If I didn’t know any better, I’d say a tachymeter was a type of dinosaur. I know this completely disregards the suffix “meter,” but it does sound a little like “pterodactyl,” and for many of us, the purpose of a tachymeter can be as mysterious as those prehistoric creatures.
In this article, I’m going to unveil some tachymeterical mysteries to you.
- It’s not a dinosaur, so really, what is it?
- How do I use it?
- Is it actually useful or just for looks?
At the most basic level, a tachymeter, or tachymeter scale, measures speed. On an analog chronograph (i.e. watch with both timekeeping and stopwatch ability), the tachymeter scale is inscribed along the rim of the watch.
But don’t confuse the tachymeter with the rotating bezel. The rotating bezel is simply a timer labeled in increments 0-60, but the tachymeter is generally labeled in increments from 60 to 400 or 500.
More specifically, a tachymeter can measure speed based on travel time or distance based on speed. It doesn’t matter what unit of distance you use (e.g. miles, kilometers) as long as you maintain the same unit of distance throughout your calculations.
The tachymeter can also be used to measure industrial productivity by converting elapsed time in seconds per unit into units per hour.
You can check out one of Orient’s Automatic Racing collections to see some classy tachymeters at their finest.
However, if you don’t think you’ll ever have the need or desire to calculate the MPH of a race car or how many bolts a machine can churn out in an hour, you can also use a tachymeter to calculate pulse or your car speed if your speedometer’s fried.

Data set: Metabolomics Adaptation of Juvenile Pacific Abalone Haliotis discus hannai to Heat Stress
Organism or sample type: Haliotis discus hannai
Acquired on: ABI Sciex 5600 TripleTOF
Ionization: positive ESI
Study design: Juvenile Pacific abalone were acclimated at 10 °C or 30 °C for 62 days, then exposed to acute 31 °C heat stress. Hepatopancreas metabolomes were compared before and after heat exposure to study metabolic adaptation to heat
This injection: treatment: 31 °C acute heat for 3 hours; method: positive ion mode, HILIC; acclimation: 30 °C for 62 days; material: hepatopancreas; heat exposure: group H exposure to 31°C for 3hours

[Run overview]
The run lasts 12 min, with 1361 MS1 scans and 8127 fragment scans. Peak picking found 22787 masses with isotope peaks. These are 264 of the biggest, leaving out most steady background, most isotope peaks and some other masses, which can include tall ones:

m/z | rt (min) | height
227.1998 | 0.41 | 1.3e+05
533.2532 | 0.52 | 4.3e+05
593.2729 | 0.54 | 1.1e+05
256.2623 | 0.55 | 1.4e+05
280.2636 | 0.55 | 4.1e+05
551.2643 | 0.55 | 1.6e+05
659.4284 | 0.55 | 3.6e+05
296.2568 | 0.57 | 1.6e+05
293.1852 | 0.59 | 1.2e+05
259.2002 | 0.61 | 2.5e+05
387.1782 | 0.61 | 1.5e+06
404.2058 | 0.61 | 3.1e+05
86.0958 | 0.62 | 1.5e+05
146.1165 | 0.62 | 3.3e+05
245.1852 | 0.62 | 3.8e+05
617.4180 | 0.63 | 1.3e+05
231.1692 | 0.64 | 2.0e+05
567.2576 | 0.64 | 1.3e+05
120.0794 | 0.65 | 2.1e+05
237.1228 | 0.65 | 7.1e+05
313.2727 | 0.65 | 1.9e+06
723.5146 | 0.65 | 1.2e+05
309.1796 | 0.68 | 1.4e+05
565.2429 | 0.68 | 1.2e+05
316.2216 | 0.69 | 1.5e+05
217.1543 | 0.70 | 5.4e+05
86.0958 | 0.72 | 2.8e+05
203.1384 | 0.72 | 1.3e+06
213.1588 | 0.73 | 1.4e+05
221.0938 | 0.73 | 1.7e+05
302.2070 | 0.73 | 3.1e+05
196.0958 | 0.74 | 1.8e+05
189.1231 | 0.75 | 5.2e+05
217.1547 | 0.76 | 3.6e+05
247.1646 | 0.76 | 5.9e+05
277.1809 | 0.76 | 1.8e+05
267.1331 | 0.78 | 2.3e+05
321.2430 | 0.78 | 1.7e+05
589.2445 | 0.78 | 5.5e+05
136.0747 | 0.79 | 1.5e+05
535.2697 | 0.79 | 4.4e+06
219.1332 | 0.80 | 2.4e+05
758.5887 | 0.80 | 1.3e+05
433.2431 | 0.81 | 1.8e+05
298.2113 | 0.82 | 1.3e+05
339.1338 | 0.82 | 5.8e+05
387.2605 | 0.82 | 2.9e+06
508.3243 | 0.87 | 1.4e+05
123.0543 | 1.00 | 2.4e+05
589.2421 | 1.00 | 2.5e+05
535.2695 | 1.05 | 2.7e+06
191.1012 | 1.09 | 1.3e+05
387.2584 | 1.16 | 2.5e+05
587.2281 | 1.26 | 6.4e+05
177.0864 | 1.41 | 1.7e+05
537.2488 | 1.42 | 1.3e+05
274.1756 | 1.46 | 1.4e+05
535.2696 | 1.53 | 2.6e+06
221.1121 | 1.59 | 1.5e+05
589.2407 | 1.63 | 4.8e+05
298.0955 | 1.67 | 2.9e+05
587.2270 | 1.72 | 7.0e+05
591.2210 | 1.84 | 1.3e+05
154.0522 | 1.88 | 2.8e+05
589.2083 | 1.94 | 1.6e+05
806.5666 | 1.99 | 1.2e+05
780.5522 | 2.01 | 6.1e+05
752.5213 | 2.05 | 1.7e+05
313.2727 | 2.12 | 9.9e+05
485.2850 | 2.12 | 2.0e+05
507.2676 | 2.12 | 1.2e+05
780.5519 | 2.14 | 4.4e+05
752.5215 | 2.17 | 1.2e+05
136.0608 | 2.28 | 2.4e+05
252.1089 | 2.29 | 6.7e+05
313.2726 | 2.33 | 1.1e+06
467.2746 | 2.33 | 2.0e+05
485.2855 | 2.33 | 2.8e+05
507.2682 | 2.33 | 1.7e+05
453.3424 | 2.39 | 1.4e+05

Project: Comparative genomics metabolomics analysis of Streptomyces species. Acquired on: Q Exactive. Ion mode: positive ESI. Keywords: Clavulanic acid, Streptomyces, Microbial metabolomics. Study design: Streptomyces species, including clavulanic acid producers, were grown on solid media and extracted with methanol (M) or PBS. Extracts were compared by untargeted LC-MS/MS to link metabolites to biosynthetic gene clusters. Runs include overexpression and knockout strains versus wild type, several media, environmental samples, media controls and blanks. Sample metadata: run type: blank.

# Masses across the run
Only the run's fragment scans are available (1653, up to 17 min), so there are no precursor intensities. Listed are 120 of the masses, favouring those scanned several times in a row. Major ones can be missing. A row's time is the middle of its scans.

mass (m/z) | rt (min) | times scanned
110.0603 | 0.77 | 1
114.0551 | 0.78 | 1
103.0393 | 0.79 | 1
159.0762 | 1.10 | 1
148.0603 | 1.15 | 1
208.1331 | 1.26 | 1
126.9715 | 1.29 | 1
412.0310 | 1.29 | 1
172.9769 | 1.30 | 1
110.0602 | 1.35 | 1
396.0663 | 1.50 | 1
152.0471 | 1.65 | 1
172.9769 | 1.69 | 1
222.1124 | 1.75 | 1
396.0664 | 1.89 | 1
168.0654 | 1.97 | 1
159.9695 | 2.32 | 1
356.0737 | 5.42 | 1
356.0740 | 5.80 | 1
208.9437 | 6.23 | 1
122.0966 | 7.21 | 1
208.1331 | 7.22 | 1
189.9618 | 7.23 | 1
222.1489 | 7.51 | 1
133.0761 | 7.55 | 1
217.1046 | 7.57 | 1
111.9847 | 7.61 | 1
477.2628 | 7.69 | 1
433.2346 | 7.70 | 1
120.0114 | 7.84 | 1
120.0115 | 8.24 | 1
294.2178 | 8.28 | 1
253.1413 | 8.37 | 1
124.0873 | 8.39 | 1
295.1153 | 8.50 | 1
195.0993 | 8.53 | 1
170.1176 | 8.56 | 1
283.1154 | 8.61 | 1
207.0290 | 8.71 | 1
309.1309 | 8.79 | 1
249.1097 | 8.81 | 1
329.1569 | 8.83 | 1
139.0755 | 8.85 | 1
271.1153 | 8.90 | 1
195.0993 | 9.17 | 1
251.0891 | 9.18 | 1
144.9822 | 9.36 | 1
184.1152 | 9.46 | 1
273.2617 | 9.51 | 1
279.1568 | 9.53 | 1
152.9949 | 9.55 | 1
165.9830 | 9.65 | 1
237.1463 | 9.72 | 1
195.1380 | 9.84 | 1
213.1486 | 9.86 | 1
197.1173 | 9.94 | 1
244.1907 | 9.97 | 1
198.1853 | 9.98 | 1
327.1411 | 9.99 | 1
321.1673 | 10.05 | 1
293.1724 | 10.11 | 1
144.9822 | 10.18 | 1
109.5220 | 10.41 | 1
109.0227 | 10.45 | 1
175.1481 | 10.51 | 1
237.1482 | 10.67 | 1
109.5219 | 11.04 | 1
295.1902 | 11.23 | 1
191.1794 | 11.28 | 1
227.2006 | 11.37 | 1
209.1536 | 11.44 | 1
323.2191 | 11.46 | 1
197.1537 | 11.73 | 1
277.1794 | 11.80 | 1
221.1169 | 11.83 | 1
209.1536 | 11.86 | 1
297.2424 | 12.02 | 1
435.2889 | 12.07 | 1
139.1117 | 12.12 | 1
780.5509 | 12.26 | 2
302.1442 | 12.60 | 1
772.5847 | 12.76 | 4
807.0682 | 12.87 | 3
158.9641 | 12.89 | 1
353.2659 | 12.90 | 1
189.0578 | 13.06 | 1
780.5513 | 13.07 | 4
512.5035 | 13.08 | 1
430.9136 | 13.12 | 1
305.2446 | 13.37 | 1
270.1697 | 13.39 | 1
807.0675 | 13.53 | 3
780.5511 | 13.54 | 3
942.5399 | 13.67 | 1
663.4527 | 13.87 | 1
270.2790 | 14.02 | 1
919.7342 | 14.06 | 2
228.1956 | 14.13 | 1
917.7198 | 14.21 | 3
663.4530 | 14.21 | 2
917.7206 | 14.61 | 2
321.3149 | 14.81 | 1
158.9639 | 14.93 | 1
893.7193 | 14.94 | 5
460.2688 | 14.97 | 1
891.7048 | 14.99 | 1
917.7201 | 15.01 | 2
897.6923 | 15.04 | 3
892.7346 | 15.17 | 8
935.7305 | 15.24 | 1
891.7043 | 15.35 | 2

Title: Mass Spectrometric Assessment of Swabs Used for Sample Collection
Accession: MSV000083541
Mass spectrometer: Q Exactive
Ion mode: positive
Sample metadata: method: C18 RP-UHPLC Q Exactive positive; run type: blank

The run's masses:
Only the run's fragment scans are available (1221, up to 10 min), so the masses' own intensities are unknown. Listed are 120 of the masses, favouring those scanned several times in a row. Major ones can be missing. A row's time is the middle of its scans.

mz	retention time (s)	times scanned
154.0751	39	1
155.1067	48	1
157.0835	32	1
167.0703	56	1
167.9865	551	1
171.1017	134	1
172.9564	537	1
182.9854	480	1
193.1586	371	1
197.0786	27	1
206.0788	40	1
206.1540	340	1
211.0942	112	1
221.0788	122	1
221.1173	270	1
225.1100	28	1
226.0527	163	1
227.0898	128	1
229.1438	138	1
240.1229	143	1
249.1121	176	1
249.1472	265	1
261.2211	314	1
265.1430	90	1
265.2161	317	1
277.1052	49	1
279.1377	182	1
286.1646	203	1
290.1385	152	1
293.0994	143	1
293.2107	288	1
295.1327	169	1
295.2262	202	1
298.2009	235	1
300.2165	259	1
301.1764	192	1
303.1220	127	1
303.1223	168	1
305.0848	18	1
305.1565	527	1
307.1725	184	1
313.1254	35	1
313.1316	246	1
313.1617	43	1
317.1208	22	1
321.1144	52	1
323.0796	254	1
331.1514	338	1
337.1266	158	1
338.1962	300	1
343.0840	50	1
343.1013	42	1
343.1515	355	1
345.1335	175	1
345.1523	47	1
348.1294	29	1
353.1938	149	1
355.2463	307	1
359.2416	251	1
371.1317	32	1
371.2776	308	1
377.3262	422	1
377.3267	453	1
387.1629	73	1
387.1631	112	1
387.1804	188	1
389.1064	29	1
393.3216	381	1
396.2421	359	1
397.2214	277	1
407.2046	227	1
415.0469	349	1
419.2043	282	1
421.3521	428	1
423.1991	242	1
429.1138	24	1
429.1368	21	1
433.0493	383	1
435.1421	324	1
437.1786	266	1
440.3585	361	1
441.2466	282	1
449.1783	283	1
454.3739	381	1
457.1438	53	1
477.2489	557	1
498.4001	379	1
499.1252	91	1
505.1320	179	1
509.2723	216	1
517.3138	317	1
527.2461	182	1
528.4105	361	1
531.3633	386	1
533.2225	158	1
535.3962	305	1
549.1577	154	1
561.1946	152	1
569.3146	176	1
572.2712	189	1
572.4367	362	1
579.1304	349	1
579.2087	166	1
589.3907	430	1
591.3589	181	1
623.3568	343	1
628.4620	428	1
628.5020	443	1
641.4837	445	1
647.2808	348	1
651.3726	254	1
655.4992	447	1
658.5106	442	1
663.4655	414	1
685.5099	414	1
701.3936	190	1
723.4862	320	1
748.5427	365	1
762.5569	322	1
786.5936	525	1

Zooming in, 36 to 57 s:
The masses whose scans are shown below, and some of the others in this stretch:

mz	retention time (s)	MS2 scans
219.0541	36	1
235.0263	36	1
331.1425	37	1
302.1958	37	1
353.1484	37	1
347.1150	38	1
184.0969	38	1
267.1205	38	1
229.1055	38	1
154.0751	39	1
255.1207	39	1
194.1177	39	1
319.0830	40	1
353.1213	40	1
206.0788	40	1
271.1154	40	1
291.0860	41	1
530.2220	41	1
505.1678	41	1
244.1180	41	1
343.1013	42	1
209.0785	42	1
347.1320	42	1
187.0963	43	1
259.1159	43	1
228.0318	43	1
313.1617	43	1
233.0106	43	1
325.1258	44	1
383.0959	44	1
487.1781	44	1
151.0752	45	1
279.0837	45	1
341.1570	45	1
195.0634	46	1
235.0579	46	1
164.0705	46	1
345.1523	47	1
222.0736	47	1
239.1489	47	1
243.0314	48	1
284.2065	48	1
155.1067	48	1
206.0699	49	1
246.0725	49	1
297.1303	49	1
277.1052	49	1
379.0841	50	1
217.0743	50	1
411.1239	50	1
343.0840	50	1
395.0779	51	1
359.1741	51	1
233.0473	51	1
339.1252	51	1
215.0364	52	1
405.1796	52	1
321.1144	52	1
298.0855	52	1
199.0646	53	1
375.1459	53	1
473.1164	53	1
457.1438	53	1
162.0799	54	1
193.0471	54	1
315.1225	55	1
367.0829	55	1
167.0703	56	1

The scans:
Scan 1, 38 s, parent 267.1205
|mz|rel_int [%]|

That’s the easy part, now here’s where the ‘tachy’ can get a little fuzzy.
The tachymeter can measure either speed or distance based on this formula:
To measure the speed your car is traveling, follow these steps:
- Start your chronograph at a starting marker of a known distance (e.g. mile marker on a highway)
- Stop your chronograph at the next mile marker
- Look to see where your watch’s sweep second hand points
We’ll say the hand is pointing to 11 o’clock, so 55 seconds have passed since starting. The number on the tachymeter bezel adjacent to 11 o’clock is 65. Your car is traveling at an average of 65 MPH (or whatever unit of distance you choose).
You can use this process to calculate the speed of anything traveling faster than 60 units per hour. Measuring slower speeds will require a little mental math, but it can be done by decreasing the unit of measurement.
To measure the distance your car is going, follow these steps:
- Maintain a consistent speed
- Rotate the tachymeter bezel to align with the second sweep hand at the start of the distance to be measured
- Watch the sweep second hand; once it reaches the number equal to the speed your car is going, you’ve traveled 1 unit (e.g. mile, kilometer)
If you’re into gadget-y watches, then a tachymeter is like the icing on your watch cake. It looks pretty cool and confusing enough for people to wonder what it is/assume you’re some sort of speed racer.
Of course, these days, it’s rare you’ll be driving a car without a speedometer or hanging out at a NASCAR race timing cars for fun.
But who knows? As someone’s mom might say, life is full of surprises. And in that case, if you think it’s useful or not, a tachymeter-equipped watch has its place.
And whether your watch has the feature or not, the worst thing you can do is not learn how to use it. But, lucky for you, you just did.
Know of a cool way to use a tachymeter? Comment below.
- Apr 19, 2010: CVZ00002J: A Watch as Tough as You - Reviews & information on Watches - Watches Channel